At some point in your driving life, you'll probably find yourself stranded and in need of help. Maybe it’ll be a flat tire. Maybe you’ll be on a trip and run out of gas. Or maybe your battery will simply need a jump. In other words, some roadside assistance will be necessary.
Time was that a driver’s options for a tow or roadside assistance were limited to auto clubs like AAA, with membership costs that can go upwards of $100 a year. These days, however, almost every auto insurance company offers roadside assistance packages at a reasonable price, as well as other local or national groups, such as AARP.
“Roadside assistance definitely provides peace of mind,” says Joel Pond, an agent for the Texas-based Rockland Insurance, Inc. “The only alternative is having a close friend or relative available 24/7 with a pair of jumper cables and 5 gallons of gas.”
Before you make the decision to add emergency roadside assistance to your auto insurance policy, you should consider the following five questions.
1. How much will coverage for the road cost?
Every insurance provider is different, but experts agree that most drivers can expect to pay less than $5 a month extra on their auto insurance policies for a basic roadside assistance package and products.
For instance, Allstate’s “Towing & Labor” rider costs $2 per vehicle every six months; it covers towing, tire changes, jump-starts, lockouts and refueling.
Most large, national insurance companies offer general access and comparable pricing. GEICO’s emergency roadside package, for example, costs about $14 a year per vehicle, while Progressive charges $15 every six months for its roadside package and State Farm charges about $6 a year.
2. What are roadside assistance rules?
Michael Stahl, vice president of marketing and operations at iMingle Insurance (which charges $4.25 per year for roadside assistance), says every policy comes with its own unique set of parameters that customers should be aware of before signing up.
For instance, Nationwide’s most basic package provided only towing up to 15 miles, "minor" ditch extraction and lockout services up to $100. Another example: State Farm will cover the cost of delivering gas should you run out, but it will not cover the cost of the gas itself or a motor rental. Ask your auto insurance agent for a comprehensive list of all restrictions.
According to Eli Lehrer, vice president of consumer think tank The Heartland Institute, insurers almost never pay out more than $100 per incident; $50 is more common. Moreover, insurers typically cap the number of times you can use roadside assistance at two or three in a given year.
In most cases, consumers can upgrade a roadside assistance plan for more comprehensive coverage if desired. For example, Nationwide offers a Roadside Assistance Plus upgrade. The upgrade provides all of the services of its basic plan, along with towing up to 100 miles, and expense reimbursement up to $500 for alternate transportation, lodging and meals when a driver is stranded 100 miles from home.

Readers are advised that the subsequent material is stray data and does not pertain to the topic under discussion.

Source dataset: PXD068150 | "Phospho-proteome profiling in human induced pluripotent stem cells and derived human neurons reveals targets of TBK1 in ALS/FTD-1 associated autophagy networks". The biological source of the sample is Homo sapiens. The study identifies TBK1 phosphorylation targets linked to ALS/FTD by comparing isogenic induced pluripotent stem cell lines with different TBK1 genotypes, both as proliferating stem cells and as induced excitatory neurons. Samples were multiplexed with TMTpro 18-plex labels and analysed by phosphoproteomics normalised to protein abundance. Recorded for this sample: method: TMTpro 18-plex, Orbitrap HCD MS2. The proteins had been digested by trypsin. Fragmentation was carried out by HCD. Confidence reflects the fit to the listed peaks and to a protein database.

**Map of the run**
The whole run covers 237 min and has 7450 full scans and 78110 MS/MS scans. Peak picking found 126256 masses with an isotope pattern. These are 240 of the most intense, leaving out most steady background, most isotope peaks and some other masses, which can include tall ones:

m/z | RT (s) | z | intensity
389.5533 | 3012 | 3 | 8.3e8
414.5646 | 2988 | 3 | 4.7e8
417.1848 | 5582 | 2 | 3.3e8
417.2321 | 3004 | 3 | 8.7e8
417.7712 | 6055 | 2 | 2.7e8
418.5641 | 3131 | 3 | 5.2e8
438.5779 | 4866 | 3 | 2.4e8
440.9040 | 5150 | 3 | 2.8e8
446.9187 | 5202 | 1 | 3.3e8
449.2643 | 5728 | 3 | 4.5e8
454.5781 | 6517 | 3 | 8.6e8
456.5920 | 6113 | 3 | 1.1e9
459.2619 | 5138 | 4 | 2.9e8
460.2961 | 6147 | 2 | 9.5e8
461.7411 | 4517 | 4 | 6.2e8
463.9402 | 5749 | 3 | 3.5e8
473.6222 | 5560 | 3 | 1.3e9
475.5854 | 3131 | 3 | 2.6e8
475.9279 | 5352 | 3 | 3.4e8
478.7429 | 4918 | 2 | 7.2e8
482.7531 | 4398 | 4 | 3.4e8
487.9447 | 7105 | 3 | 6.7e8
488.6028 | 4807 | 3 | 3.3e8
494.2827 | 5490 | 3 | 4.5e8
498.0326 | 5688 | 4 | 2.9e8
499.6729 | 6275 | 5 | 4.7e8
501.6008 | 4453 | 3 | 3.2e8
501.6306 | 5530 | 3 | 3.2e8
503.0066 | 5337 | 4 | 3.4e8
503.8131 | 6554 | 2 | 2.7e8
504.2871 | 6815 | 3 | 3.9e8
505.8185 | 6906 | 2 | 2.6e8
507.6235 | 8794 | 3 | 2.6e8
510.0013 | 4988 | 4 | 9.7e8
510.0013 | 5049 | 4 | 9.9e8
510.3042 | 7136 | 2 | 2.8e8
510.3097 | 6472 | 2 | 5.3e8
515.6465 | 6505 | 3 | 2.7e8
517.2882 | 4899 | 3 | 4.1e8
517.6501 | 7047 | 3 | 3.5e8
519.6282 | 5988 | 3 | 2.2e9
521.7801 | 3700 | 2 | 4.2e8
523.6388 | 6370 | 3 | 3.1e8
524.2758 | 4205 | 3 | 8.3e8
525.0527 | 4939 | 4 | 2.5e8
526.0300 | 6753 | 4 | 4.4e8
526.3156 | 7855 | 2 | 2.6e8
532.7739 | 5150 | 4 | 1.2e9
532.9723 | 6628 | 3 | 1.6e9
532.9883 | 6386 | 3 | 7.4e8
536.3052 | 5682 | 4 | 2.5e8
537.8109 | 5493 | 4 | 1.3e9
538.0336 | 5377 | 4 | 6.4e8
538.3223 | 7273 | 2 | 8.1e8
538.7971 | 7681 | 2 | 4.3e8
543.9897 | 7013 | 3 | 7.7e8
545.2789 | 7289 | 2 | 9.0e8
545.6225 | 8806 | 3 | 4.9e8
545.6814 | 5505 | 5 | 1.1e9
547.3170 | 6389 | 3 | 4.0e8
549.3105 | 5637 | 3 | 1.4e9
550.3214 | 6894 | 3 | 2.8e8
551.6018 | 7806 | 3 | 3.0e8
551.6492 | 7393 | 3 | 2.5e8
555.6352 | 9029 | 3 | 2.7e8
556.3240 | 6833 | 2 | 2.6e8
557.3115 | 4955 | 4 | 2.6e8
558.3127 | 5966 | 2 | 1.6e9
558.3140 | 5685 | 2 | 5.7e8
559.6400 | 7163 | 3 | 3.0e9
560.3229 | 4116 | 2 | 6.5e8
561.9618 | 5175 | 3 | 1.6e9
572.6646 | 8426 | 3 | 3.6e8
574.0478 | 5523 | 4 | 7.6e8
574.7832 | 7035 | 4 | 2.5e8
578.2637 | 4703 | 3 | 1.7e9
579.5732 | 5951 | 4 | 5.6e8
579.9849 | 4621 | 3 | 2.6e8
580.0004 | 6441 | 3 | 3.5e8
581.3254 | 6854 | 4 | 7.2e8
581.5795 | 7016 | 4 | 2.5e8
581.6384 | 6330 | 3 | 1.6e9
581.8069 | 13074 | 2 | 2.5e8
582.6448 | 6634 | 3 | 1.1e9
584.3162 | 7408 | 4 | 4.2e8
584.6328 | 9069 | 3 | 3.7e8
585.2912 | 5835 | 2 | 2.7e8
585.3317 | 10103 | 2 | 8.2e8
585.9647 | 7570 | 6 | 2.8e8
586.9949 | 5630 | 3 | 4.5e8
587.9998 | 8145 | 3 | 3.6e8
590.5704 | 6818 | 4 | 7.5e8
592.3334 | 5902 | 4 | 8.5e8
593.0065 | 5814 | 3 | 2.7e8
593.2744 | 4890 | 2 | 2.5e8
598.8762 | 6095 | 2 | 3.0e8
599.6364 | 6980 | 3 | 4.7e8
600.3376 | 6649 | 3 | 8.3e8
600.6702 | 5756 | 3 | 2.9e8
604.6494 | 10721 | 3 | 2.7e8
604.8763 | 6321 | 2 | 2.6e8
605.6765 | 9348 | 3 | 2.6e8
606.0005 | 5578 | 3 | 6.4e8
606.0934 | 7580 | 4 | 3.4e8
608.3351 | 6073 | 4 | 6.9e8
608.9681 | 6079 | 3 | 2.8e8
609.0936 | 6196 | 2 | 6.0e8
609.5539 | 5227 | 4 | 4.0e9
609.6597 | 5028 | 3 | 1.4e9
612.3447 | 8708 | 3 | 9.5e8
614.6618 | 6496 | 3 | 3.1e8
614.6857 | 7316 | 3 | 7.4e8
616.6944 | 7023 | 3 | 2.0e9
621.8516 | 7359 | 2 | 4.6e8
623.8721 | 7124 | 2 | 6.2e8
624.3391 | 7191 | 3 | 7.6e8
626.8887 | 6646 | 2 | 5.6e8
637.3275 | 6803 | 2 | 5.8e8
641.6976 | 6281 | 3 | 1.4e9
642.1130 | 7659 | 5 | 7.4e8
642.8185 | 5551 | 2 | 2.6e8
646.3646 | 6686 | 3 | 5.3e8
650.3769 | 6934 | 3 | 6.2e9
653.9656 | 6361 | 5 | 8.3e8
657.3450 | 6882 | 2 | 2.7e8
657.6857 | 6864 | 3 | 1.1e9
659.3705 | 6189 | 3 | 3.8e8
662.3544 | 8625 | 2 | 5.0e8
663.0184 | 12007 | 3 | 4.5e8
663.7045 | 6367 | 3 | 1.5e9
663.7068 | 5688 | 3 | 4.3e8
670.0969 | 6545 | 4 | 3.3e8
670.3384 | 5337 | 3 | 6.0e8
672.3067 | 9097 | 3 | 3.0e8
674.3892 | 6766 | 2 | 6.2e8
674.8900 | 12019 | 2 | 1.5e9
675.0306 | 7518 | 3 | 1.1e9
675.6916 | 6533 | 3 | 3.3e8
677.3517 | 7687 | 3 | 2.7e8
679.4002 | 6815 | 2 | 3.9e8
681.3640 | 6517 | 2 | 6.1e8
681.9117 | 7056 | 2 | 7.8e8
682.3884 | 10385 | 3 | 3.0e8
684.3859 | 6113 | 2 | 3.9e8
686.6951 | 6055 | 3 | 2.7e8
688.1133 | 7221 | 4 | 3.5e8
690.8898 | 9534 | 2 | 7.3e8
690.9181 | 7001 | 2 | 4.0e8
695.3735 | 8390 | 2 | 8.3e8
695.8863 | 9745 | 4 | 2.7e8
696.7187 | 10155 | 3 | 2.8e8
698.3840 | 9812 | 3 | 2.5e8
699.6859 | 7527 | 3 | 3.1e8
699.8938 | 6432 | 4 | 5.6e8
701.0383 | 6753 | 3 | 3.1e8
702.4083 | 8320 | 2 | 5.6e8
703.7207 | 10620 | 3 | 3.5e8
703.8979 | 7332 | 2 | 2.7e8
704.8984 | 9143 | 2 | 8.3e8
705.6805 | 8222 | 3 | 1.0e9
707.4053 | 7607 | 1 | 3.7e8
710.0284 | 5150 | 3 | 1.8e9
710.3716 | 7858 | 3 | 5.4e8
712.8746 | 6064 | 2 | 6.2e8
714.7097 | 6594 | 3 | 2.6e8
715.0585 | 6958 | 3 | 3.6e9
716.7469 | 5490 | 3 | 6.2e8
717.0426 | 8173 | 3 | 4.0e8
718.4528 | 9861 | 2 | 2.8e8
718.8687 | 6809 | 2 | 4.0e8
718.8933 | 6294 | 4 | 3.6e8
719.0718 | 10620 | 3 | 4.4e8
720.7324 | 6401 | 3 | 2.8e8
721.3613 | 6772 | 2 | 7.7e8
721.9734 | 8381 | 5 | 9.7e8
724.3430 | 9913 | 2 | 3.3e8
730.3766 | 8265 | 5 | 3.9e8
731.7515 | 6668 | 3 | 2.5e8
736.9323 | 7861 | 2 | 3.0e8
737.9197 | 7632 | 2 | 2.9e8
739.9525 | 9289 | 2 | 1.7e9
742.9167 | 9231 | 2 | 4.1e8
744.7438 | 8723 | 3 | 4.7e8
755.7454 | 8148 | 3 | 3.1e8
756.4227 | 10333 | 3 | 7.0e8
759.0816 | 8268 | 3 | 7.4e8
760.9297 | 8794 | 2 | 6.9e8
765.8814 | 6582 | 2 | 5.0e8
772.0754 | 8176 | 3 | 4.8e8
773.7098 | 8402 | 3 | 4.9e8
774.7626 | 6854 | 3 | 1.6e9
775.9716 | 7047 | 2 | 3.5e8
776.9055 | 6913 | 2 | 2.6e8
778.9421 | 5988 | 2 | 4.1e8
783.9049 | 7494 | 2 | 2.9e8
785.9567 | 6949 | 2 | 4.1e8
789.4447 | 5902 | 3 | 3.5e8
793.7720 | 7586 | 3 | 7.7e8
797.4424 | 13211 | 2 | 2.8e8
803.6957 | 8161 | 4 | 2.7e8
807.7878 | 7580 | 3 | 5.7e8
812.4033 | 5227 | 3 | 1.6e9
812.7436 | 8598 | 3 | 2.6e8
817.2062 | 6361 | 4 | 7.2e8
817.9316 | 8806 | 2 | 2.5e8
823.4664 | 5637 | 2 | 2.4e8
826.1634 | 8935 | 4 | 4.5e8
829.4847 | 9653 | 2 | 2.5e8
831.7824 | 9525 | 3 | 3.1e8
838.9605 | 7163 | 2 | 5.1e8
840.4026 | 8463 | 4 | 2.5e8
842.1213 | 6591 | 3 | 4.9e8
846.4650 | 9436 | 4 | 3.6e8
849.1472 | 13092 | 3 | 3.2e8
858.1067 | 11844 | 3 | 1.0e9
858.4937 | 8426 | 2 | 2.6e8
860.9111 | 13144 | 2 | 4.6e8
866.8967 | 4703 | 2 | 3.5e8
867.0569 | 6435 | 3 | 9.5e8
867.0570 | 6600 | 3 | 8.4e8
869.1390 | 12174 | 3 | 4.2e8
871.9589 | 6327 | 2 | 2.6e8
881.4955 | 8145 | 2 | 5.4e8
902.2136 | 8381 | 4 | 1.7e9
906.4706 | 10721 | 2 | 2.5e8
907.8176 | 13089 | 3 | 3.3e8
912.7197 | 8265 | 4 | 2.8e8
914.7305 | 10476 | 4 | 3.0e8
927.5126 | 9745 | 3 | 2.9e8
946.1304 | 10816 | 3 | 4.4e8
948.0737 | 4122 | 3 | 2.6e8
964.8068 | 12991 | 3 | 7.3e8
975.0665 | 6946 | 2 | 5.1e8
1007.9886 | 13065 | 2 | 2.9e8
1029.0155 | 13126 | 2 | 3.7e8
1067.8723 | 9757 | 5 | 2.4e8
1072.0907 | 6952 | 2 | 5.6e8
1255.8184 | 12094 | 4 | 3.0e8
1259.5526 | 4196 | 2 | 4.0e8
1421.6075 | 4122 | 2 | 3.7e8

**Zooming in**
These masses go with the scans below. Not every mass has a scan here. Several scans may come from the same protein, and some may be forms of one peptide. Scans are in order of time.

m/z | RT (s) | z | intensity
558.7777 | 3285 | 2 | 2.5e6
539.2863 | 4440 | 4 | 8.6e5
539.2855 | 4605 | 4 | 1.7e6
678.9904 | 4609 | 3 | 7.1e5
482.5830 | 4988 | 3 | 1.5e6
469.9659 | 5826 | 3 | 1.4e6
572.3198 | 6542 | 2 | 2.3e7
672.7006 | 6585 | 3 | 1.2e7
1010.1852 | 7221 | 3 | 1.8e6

You usually can reach out to your provider online, your mobile phone or through their app or website. Check the terms conditions.
3. How are mobile services paid for?
Some companies will cover the cost of roadside assistance directly, such as fuel delivery, while other plans require that customers or a member pay for services out of pocket and then be reimbursed.
“This can be a crucial consideration if you're stuck on the side of the road and you're short on cash or only have a low-limit debit card,” Stahl says.
On the whole, Lehrer says, the best option is to find a plan that provides roadside services directly through an insurance company’s emergency call center, since most contractors that insurers use change or negotiate rates that are lower than you'll get on your own.
You may have to join a club or other program. Request a customer quote and compare details of what is covered so you'll understand any savings. Learn the full conditions before you sign on.
4. Will using roadside assistance affect my rates?
“If your insurer answers 'yes' to this question, my opinion would be to stay away,” Pond says.
According to Dick Luedke, a spokesman for State Farm, the chances of a covered emergency road service claim denting your auto insurance rates is “extremely remote.” Because most drivers on account use roadside assistance only a few times a year, almost no insurer is going to lose money on the deal. Just make sure you aren’t calling on your insurance company to jump-start your car every morning.
“I suspect that many insurers sort of want their customers to use roadside assistance,” Lehrer says. “It's a tangible benefit that makes you feel good about the insurer, and using it doesn't cost the insurer very much.”
5. Is roadside coverage enough?
Most roadside assistance packages offered by auto insurers are well tailored for safety, either for individuals or a family. For the average, 12,000-miles-a-year driver, this is often the cheapest way to get this type of service. In 2019 and beyond, though, delivery and service progams still will vary but always should be quick and convenient.
Also, consider your location and whether the nearest motor club coverage will extend to everywhere you may drive, such as Canada. Personal support can also be an advantage, so knowing if your providers offer a person to talk to rather than just an automated system is something to consider.
In the end, it's all about how much time you spend on the road.
“If you travel a lot, I would recommend something like AAA,” Pond says. “It’s going to cost more, but you also get discounts at hotels and other perks that insurance companies, in most cases, won’t provide.”